The cross-county ski trails in Calgary are going from bad to worse. The lack of snow and the unusually warm weather have left the two inner city ski locations with grass patches instead of snow-covered conditions.
“It’s one of the two worst years I have seen in 15 years,” said Alasdair Fergusson, the track-setting coordinator with the Calgary Ski Club that operates out of Shaganappi Golf Course. “We tried to set tracks, but even in December there wasn’t quite enough snow to set good tracks.”
Groups that hold lessons at Confederation Park Golf Course are trying to make the best of it. They have moved some lessons over to Canmore Park across 19 Street N.W. and moved snow to allow training to continue.
“We have shovels and we have an army of volunteers and it’s called snow farming,” said Colin Norman, president of the Foothills Nordic Ski Club.
“Our programs are still going. Kudos to all the volunteers and the hard work of our operations team keeping things going. Without their support this would be a really tough season.”
Ski clubs that use both Shaganappi and Confederation said what’s needed is snowmaking and they have the equipment, thanks to donations.
“The citizens of Calgary would just love to have guaranteed snow,” Fergusson said. “We have a huge investment in equipment and water pumps. We have three sets of snow guns and water pumps and they have been sitting in storage for two and a half years since they arrived.”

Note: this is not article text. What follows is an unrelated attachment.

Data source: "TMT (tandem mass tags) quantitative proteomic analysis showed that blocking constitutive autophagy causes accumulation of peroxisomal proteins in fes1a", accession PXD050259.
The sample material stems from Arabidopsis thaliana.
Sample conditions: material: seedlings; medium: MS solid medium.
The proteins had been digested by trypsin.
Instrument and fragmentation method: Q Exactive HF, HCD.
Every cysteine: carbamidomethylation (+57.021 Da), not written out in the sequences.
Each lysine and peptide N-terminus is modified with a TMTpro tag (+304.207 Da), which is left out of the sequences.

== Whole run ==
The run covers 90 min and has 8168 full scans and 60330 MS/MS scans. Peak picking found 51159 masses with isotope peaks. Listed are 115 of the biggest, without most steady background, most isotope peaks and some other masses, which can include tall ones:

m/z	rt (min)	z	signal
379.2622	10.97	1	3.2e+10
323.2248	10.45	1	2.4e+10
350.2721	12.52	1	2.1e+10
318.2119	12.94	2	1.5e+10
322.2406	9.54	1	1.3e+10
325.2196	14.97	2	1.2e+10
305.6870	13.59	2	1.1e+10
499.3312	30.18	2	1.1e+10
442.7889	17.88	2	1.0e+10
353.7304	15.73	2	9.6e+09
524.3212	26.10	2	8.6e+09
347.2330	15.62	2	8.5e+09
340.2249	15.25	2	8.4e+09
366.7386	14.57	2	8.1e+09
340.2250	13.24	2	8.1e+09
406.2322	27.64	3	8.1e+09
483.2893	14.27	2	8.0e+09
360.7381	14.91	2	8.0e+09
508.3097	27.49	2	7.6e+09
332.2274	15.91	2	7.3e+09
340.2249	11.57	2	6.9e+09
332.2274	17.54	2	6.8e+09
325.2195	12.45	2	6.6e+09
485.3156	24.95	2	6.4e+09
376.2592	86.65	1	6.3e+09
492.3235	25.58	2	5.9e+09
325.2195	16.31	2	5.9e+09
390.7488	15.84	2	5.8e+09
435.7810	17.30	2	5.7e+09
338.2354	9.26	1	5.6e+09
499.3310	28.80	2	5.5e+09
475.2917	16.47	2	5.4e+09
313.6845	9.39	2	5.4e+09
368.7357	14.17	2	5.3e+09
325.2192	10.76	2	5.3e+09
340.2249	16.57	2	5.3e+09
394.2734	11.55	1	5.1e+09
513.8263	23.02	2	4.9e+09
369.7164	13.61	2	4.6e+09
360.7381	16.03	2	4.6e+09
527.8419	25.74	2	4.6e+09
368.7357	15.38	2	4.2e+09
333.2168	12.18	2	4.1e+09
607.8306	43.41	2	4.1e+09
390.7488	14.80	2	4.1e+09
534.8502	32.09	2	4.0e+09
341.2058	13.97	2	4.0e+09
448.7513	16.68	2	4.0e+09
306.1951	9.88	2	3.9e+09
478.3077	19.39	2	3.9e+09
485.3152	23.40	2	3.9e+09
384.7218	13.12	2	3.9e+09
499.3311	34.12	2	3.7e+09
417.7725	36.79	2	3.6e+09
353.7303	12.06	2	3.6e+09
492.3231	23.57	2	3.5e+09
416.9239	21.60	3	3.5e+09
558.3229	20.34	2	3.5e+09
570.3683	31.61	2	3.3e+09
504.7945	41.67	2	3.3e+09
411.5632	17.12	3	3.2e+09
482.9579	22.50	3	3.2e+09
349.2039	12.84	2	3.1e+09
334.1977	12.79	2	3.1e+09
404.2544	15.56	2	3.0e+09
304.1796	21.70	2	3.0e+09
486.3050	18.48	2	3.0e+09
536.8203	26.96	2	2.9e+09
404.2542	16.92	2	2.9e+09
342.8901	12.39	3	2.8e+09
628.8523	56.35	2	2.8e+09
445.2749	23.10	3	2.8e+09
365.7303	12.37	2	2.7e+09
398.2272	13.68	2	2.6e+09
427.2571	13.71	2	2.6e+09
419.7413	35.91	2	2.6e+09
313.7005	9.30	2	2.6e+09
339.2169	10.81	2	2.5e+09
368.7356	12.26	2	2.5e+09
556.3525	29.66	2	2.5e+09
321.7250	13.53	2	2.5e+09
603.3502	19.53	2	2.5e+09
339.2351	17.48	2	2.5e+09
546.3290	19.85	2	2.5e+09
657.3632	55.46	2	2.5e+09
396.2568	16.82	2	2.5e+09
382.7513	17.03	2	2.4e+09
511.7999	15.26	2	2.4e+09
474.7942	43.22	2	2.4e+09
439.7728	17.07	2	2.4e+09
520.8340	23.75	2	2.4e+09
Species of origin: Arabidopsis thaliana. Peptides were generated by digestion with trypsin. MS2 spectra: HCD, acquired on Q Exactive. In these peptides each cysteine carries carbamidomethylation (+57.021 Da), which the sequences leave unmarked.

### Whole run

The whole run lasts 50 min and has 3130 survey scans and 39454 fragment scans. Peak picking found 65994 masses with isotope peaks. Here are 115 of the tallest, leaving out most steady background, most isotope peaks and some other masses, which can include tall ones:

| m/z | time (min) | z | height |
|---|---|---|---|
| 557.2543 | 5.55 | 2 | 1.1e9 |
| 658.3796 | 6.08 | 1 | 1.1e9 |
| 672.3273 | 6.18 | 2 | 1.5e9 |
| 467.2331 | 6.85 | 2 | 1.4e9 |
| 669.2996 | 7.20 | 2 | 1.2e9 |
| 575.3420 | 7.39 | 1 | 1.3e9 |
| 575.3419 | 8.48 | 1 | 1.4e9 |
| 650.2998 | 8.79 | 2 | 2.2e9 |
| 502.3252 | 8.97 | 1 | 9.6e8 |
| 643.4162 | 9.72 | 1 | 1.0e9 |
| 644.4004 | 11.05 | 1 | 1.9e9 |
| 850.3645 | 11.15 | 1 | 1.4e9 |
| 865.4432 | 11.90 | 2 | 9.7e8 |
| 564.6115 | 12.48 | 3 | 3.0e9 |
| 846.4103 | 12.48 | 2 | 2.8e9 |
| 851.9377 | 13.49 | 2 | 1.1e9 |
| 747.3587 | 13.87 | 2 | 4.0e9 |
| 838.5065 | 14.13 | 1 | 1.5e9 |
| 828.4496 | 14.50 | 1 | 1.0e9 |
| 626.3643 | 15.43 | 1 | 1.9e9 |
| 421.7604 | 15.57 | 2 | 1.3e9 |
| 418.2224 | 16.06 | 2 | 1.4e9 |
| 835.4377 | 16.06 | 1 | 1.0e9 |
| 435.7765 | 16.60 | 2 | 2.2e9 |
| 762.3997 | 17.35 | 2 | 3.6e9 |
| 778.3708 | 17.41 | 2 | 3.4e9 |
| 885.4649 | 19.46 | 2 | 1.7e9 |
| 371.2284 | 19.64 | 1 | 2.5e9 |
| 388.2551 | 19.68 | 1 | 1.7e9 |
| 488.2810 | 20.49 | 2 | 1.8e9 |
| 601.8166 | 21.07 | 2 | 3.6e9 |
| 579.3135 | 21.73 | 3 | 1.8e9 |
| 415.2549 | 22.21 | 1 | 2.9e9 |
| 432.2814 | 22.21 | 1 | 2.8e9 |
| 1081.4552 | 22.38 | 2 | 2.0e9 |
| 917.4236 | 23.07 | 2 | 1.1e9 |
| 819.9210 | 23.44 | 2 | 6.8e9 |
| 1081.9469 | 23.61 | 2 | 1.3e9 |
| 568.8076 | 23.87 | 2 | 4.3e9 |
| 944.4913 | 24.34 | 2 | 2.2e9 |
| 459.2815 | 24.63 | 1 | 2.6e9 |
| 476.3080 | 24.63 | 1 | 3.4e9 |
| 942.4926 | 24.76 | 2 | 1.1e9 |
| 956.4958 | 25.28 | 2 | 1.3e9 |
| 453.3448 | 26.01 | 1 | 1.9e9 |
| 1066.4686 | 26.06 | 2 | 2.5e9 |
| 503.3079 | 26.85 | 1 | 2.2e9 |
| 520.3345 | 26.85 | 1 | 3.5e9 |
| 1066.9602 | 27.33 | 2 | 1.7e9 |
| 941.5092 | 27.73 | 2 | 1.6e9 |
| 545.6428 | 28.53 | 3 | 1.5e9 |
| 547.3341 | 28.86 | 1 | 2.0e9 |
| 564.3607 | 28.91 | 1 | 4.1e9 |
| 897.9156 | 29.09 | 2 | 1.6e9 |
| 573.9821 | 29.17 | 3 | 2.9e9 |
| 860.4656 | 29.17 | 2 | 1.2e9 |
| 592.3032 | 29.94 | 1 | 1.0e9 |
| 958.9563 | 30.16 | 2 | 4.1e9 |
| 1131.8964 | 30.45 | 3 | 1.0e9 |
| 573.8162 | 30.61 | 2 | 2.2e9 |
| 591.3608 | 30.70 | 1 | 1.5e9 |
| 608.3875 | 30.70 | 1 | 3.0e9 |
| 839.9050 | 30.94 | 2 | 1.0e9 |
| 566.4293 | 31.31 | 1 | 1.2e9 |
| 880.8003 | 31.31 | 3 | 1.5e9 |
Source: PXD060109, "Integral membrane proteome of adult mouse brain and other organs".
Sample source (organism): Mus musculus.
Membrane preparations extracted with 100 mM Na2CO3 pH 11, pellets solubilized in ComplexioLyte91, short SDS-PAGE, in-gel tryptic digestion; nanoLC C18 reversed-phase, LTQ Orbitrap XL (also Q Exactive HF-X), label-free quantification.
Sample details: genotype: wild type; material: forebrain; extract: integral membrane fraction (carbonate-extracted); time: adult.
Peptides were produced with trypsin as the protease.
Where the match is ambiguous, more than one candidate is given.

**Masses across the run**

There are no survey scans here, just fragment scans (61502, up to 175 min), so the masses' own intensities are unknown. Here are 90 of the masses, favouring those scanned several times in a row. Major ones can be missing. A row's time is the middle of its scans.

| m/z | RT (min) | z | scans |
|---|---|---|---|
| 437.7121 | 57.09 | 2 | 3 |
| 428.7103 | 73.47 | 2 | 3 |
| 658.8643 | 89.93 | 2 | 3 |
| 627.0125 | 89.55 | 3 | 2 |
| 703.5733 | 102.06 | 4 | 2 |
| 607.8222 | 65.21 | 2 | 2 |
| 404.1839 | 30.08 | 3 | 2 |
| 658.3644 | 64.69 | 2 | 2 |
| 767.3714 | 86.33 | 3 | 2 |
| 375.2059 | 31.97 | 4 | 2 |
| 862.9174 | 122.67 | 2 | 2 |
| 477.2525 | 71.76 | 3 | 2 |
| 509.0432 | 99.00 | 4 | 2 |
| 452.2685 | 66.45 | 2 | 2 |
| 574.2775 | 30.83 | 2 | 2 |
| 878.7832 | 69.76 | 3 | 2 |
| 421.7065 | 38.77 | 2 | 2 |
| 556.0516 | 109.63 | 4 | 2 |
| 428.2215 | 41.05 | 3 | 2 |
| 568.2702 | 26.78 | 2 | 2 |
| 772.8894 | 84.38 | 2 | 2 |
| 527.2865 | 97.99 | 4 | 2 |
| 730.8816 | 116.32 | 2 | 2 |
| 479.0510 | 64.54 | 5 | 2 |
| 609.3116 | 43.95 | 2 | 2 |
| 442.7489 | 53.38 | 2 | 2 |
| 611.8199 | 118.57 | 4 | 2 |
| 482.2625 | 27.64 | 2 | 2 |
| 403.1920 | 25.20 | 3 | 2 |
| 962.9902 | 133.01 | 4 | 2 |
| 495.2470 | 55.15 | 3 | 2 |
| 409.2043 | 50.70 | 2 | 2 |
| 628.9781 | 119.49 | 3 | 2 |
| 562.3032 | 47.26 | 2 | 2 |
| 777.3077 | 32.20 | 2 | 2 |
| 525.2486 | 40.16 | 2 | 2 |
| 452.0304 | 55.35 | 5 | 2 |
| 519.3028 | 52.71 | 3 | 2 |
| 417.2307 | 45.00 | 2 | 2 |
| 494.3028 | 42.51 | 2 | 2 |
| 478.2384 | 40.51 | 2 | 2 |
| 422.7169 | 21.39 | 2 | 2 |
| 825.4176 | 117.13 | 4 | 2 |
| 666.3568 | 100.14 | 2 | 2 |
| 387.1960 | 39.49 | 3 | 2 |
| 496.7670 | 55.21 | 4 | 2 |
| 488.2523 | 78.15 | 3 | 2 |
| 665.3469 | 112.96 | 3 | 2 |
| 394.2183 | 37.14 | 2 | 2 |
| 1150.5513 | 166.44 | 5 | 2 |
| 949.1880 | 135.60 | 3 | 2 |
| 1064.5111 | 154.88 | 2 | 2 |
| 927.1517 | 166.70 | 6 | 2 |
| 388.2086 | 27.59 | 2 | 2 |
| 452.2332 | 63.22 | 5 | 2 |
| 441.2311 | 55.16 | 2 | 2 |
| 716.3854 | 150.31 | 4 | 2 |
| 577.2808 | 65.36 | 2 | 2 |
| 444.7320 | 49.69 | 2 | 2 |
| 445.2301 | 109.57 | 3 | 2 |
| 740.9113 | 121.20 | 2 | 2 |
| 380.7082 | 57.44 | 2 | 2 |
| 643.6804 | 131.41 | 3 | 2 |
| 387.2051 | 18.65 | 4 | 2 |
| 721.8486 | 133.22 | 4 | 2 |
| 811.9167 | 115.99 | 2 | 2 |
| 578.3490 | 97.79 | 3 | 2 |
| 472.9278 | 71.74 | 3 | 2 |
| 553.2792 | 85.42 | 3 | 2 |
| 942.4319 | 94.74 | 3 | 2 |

So why aren’t they making snow at either golf course this year? For starters, it’s been too warm in Calgary. Plus, it takes plenty of skilled volunteers to operate the equipment and then move the snow from the water source to where they actually need the snow.
“We have money in the bank from all the fundraising. All I need is labour,” Fergusson said.
Norman said having a grassroots place to train is vital for the development of cross-country skiing.
“Without the snowmaking, it’s really tough to run programs for more than just the bunnies and the jackrabbits,” he said. “We just haven’t got the volunteer base to put in that effort for the snowmaking.”
The group is looking to the city for help with snowmaking and trail building, pointing to figures that show 30,000 users took advantage of the trails at Confederation Park Golf Course last year. Currently, the trails are maintained and funded by a volunteer group called Calgary Nordic Alliance.
“We have demonstrated that there is a public demand for such a facility and we’d love to see some help from the city,” Norman said.
The Foothills Nordic Club lost its home base at WinSport two years ago when the hill installed a tube park through the cross-country ski trails. Despite all the challenges, Foothills will be sending six athletes to the Canada Winter Games and the World Juniors in Finland this year.